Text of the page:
Keeping the title in mind helped me to gain entrance to the poems, which address hierarchies that interest and often disappoint the poet: theology, religion, politics, British history, fine arts, and literature. In the second verse of “God’s Little Mountain,” for example:
I thought the thunder had unsettled heaven,
All was so still. And yet the sky was cloven
By flame that left the air cold and engraven.
I waited for the word that was not given.
This disappointment in hearing nothing but thunder resurfaces visually in “The Pentecost Castle” #3 of Tenebrae, which says, “You watchers on the wall/ grown old with care/ I too looked from the wall/ I shall look no more.” And so, “1 Lachrimae Verae” calls upon the “Crucified Lord” with this indictment: “I cannot turn aside from what I do;/ you cannot turn away from what I am./ You do not dwell in me nor I in you/ however much I pander to your name….” And yet in “4 Lachrimae Coactae” the “Crucified Lord” is still called “Lord” in this seeking where “I fall between harsh grace and hurtful scorn./ You are the crucified who crucifies….”
According to “Parentalia,” the poet or poetic personae finds “the things of earth snagging the things of grace.” Yet hope flickers in verse XVII in “The Triumph of Love,” where “If the gospel is heard, all else follows./ We shall rise again, clutching our wounds.” Then, in XXIII, we find “What remains? You may well ask. Construction/ or deconstruction? There is some poor/ mimicry of choice, whether you build or destroy./ But the Psalms – they remain….”
Faith remains, too, in CXXI which asks “So what is faith if it is not/ inescapable endurance?” And then, “Light is this instant, far-seeing/ into itself, its own/ signature on things that recognize/ salvation….”
In verse 1 of “The Orchards of Syon” we suspect a magic show of wordplays beginning “Now there is no due season. Do not/ mourn unduly…./ Watch my hands/ confabulate their shadowed rhetoric,/ gestures of benediction; maledictions/ by arrangement….”
Is this what literature is – a magical trick of calling into being what we wish or fear that may or may not be there? Or, as “The Argument of the Masque” expresses in verse 6, “That, in these latter days, language/ is the energy of decaying sense….” and “If power’s fuelled by decay,/ so be it – decay being a natural force.”
“Ludo” demonstrates this decline of meaning in language by following a stream of consciousness – not of thought, but of sounds. As verse 1 says, “We who are lovers through a grace of days/ in diverse ways; who to variant clays/ are self-adherent; and heirs apparent/ to parent fears and fears recurrent….” You get the idea or, rather, the sound effects. Apparently, this wordplay wasn’t played out but beautifully played down in “Oraclau,” which begins “The rain passes, briefly the flags are lit/ Blue-grey wimpling in the stolid puddles;/ And one’s mind meddles and muddles/ Briefly also for joy of it.”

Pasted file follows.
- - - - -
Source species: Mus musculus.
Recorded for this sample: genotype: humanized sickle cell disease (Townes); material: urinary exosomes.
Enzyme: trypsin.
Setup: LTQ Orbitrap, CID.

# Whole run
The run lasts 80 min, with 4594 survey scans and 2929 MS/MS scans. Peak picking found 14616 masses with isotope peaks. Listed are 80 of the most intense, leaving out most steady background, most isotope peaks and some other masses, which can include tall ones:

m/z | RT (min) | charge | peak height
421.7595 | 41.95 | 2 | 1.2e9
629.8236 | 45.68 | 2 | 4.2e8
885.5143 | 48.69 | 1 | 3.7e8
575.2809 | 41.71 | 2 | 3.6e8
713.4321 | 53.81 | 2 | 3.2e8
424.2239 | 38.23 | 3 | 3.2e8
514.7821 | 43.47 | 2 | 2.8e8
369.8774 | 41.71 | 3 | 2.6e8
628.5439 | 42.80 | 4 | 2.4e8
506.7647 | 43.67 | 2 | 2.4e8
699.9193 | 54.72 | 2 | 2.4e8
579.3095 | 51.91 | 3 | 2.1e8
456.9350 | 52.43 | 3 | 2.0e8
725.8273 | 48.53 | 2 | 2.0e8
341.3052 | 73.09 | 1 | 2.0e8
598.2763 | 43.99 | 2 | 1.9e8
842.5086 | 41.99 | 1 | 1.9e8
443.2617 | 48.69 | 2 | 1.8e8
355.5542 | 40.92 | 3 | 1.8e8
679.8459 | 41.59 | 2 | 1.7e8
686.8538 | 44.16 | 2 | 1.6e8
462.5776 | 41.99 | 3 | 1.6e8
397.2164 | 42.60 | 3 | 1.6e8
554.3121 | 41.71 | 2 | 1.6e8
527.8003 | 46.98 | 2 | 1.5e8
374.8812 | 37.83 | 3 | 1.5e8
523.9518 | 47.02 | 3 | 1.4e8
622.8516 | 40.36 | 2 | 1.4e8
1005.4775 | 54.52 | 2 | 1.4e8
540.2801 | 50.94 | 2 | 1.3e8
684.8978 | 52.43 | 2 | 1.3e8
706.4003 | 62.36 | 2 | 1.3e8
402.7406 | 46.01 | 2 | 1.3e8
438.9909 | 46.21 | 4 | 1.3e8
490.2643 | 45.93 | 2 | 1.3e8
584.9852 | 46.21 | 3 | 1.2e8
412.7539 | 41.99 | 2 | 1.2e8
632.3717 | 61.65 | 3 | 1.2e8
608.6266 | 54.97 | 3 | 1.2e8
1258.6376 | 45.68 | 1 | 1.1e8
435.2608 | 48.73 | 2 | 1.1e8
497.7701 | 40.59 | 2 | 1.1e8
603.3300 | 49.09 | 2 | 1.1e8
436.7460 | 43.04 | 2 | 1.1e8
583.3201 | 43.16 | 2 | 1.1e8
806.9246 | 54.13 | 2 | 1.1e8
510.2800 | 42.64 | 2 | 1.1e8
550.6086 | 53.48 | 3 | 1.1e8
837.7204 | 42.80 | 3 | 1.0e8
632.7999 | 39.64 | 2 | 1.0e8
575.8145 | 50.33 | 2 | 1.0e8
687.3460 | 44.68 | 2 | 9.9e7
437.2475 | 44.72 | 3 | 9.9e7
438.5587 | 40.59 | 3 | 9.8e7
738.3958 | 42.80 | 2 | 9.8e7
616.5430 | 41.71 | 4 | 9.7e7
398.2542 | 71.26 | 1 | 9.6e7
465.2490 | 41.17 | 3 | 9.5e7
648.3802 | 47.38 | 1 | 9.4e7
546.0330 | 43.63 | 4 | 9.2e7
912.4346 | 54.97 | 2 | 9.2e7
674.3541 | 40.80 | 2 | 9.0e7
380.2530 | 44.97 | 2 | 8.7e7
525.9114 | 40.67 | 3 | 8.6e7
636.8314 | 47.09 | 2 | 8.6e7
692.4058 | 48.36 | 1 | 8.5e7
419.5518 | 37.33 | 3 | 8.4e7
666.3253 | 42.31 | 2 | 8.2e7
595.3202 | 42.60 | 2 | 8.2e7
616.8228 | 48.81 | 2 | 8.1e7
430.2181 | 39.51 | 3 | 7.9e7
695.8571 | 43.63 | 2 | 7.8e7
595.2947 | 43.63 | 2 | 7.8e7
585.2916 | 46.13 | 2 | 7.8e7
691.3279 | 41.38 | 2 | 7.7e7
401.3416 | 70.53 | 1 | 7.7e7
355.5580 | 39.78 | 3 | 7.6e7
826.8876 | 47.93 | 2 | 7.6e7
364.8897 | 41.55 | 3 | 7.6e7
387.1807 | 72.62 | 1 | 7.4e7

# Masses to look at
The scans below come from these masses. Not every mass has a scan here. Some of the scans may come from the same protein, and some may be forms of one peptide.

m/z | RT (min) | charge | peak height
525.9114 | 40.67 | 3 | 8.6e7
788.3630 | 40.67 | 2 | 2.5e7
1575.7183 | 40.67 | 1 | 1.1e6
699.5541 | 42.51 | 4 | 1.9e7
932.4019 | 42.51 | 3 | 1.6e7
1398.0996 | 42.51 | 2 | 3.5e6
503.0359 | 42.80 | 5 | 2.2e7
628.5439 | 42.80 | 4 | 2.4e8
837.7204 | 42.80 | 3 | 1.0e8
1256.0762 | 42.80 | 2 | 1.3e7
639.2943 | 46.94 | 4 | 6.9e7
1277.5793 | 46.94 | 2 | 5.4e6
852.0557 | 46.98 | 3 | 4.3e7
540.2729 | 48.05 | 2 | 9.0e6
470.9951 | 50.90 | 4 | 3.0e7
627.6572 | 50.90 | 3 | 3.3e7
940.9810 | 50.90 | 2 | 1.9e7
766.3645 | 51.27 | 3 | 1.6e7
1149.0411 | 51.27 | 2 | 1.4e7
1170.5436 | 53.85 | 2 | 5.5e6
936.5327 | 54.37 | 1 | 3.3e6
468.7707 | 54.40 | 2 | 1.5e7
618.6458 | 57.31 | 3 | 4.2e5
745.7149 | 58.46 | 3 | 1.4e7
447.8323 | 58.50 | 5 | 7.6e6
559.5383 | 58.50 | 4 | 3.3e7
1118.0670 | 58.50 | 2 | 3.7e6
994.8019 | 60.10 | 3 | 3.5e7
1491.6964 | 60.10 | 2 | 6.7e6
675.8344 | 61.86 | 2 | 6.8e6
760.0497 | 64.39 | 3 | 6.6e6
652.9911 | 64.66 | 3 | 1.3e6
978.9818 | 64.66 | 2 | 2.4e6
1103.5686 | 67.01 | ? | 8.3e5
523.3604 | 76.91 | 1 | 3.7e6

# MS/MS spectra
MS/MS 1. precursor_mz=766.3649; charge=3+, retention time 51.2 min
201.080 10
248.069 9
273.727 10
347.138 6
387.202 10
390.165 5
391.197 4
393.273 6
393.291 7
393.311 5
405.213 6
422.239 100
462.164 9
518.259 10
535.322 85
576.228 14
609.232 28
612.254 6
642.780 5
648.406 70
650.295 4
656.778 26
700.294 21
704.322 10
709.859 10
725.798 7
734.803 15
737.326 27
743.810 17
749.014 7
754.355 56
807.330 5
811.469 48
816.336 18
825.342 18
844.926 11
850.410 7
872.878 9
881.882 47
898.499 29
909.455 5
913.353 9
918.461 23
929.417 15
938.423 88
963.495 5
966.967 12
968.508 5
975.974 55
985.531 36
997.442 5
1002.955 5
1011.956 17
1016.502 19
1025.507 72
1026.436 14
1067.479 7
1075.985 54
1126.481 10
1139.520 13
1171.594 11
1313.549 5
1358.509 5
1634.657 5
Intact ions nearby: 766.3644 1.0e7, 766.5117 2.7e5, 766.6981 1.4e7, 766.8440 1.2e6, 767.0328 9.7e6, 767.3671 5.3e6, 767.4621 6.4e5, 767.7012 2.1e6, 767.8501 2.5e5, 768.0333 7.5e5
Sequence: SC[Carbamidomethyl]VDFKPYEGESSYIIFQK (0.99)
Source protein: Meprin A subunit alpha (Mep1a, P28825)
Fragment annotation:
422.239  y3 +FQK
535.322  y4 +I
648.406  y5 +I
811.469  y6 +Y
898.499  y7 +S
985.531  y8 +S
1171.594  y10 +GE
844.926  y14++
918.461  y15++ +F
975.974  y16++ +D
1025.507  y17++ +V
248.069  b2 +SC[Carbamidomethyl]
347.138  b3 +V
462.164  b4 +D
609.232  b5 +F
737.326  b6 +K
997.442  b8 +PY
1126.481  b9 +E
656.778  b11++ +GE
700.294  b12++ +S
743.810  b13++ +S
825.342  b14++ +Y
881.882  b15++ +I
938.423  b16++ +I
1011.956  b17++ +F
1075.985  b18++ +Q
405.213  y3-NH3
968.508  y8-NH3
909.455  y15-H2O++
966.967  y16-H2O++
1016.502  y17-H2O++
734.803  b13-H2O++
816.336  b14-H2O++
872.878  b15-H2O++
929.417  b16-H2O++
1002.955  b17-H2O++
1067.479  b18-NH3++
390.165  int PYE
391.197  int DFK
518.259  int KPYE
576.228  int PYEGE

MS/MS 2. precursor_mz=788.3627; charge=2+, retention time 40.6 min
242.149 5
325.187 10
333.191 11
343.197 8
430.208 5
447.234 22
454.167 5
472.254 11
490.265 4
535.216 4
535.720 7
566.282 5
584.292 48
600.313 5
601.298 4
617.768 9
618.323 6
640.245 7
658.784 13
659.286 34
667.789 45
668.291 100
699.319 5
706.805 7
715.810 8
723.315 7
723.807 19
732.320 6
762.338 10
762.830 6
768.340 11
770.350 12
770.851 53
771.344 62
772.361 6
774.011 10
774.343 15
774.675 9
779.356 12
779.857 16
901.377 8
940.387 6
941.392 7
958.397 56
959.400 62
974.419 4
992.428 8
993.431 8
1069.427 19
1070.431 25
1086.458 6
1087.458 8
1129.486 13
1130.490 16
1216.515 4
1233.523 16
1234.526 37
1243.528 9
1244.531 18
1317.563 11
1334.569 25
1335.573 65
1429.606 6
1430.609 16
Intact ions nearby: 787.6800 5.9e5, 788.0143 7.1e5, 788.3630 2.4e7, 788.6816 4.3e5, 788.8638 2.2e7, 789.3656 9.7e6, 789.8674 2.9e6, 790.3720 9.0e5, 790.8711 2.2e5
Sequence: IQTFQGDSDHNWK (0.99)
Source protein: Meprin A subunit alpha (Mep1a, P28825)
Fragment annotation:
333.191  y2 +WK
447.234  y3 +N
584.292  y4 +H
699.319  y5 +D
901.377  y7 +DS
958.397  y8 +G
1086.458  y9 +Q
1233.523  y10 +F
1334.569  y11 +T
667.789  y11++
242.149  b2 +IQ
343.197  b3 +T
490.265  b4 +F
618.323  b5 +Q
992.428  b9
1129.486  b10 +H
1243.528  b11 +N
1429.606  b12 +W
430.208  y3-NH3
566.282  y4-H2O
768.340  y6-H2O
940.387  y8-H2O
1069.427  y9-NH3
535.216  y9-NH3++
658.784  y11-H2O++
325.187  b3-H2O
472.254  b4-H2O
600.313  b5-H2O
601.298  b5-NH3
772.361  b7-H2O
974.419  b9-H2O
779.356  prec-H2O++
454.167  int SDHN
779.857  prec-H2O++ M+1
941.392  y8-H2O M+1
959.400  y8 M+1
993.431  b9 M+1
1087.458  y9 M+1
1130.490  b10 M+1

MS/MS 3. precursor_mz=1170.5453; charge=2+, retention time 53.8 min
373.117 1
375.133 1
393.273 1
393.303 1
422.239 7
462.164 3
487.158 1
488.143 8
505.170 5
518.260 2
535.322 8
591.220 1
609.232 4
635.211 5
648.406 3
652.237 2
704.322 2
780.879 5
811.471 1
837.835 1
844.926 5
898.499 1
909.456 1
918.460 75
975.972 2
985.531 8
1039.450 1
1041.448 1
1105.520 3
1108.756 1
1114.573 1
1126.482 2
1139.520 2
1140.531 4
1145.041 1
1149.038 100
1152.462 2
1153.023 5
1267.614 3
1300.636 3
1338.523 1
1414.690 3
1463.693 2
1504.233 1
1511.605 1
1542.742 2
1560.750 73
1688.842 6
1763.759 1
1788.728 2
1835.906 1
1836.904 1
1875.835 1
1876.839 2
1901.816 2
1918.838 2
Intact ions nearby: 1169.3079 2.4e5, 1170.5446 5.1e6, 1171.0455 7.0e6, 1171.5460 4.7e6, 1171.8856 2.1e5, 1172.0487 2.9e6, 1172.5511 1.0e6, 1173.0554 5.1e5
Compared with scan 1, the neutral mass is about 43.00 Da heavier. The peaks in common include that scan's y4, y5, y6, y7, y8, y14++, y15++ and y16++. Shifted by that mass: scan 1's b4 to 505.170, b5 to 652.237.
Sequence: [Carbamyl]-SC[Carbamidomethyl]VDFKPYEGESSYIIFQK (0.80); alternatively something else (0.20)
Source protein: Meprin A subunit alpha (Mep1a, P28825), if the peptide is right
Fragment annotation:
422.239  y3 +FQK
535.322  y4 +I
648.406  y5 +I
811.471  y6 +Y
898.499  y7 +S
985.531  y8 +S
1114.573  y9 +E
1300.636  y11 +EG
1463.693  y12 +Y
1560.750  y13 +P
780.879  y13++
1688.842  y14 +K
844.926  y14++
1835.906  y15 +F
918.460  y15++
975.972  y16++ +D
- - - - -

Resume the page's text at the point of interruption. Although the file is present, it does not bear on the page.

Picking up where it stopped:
Yes! And isn’t that what poetry brings! …the joy of writing, the joy of freely associating this with that, the glee of musicality, and even the bliss of ranting eloquently when life and its hierarchies disappoint us for a while -- at least until we regain our balance, perhaps, by writing poems or reading fine poetry such as this.
© 2014, Mary Harwell Sayler, reviewer and poet-author of the poetry book, Living in the Nature Poem, published by Hiraeth Press. Look for her new book Outside Eden soon from Kelsay Books.
Broken Hierarchies by Geoffrey Hill, hardback
Thursday, March 27, 2014
Poetry writing often happens naturally and spontaneously. However, improvements can be made when a poem gets to sit awhile before you come back to read the lines aloud and notice what needs improvement.
The more you read poetry by other poets, the more you’ll recognize what works well and what does not. Meanwhile, you can improve your poems by asking these questions of each poem as you revise:
• Does the poem have a fresh view or insight into the theme or topic?
• Will the subject interest most people?
• Is the poem truthful and honest about its facts and feelings?
• Does the poem make refreshing use of language?
• Do the word choices have interesting connotations or echoing sounds?
• Does the poem emphasize only important words with the use of sound echoes or rhyme for special effect?
• Can any musicality be heard as you read the poem aloud?
• Does the poem use humor rather than wit and cleverness?
• Do the form, tone, and style fit the idea?
• Do the line-breaks in free verse work well, or would the poem improve if the lines were broken differently?
• Does each traditional poem fit a particular form?
• Will the length and style suit poetry journals or e-zines?
• Does the poem invite readers into an experience?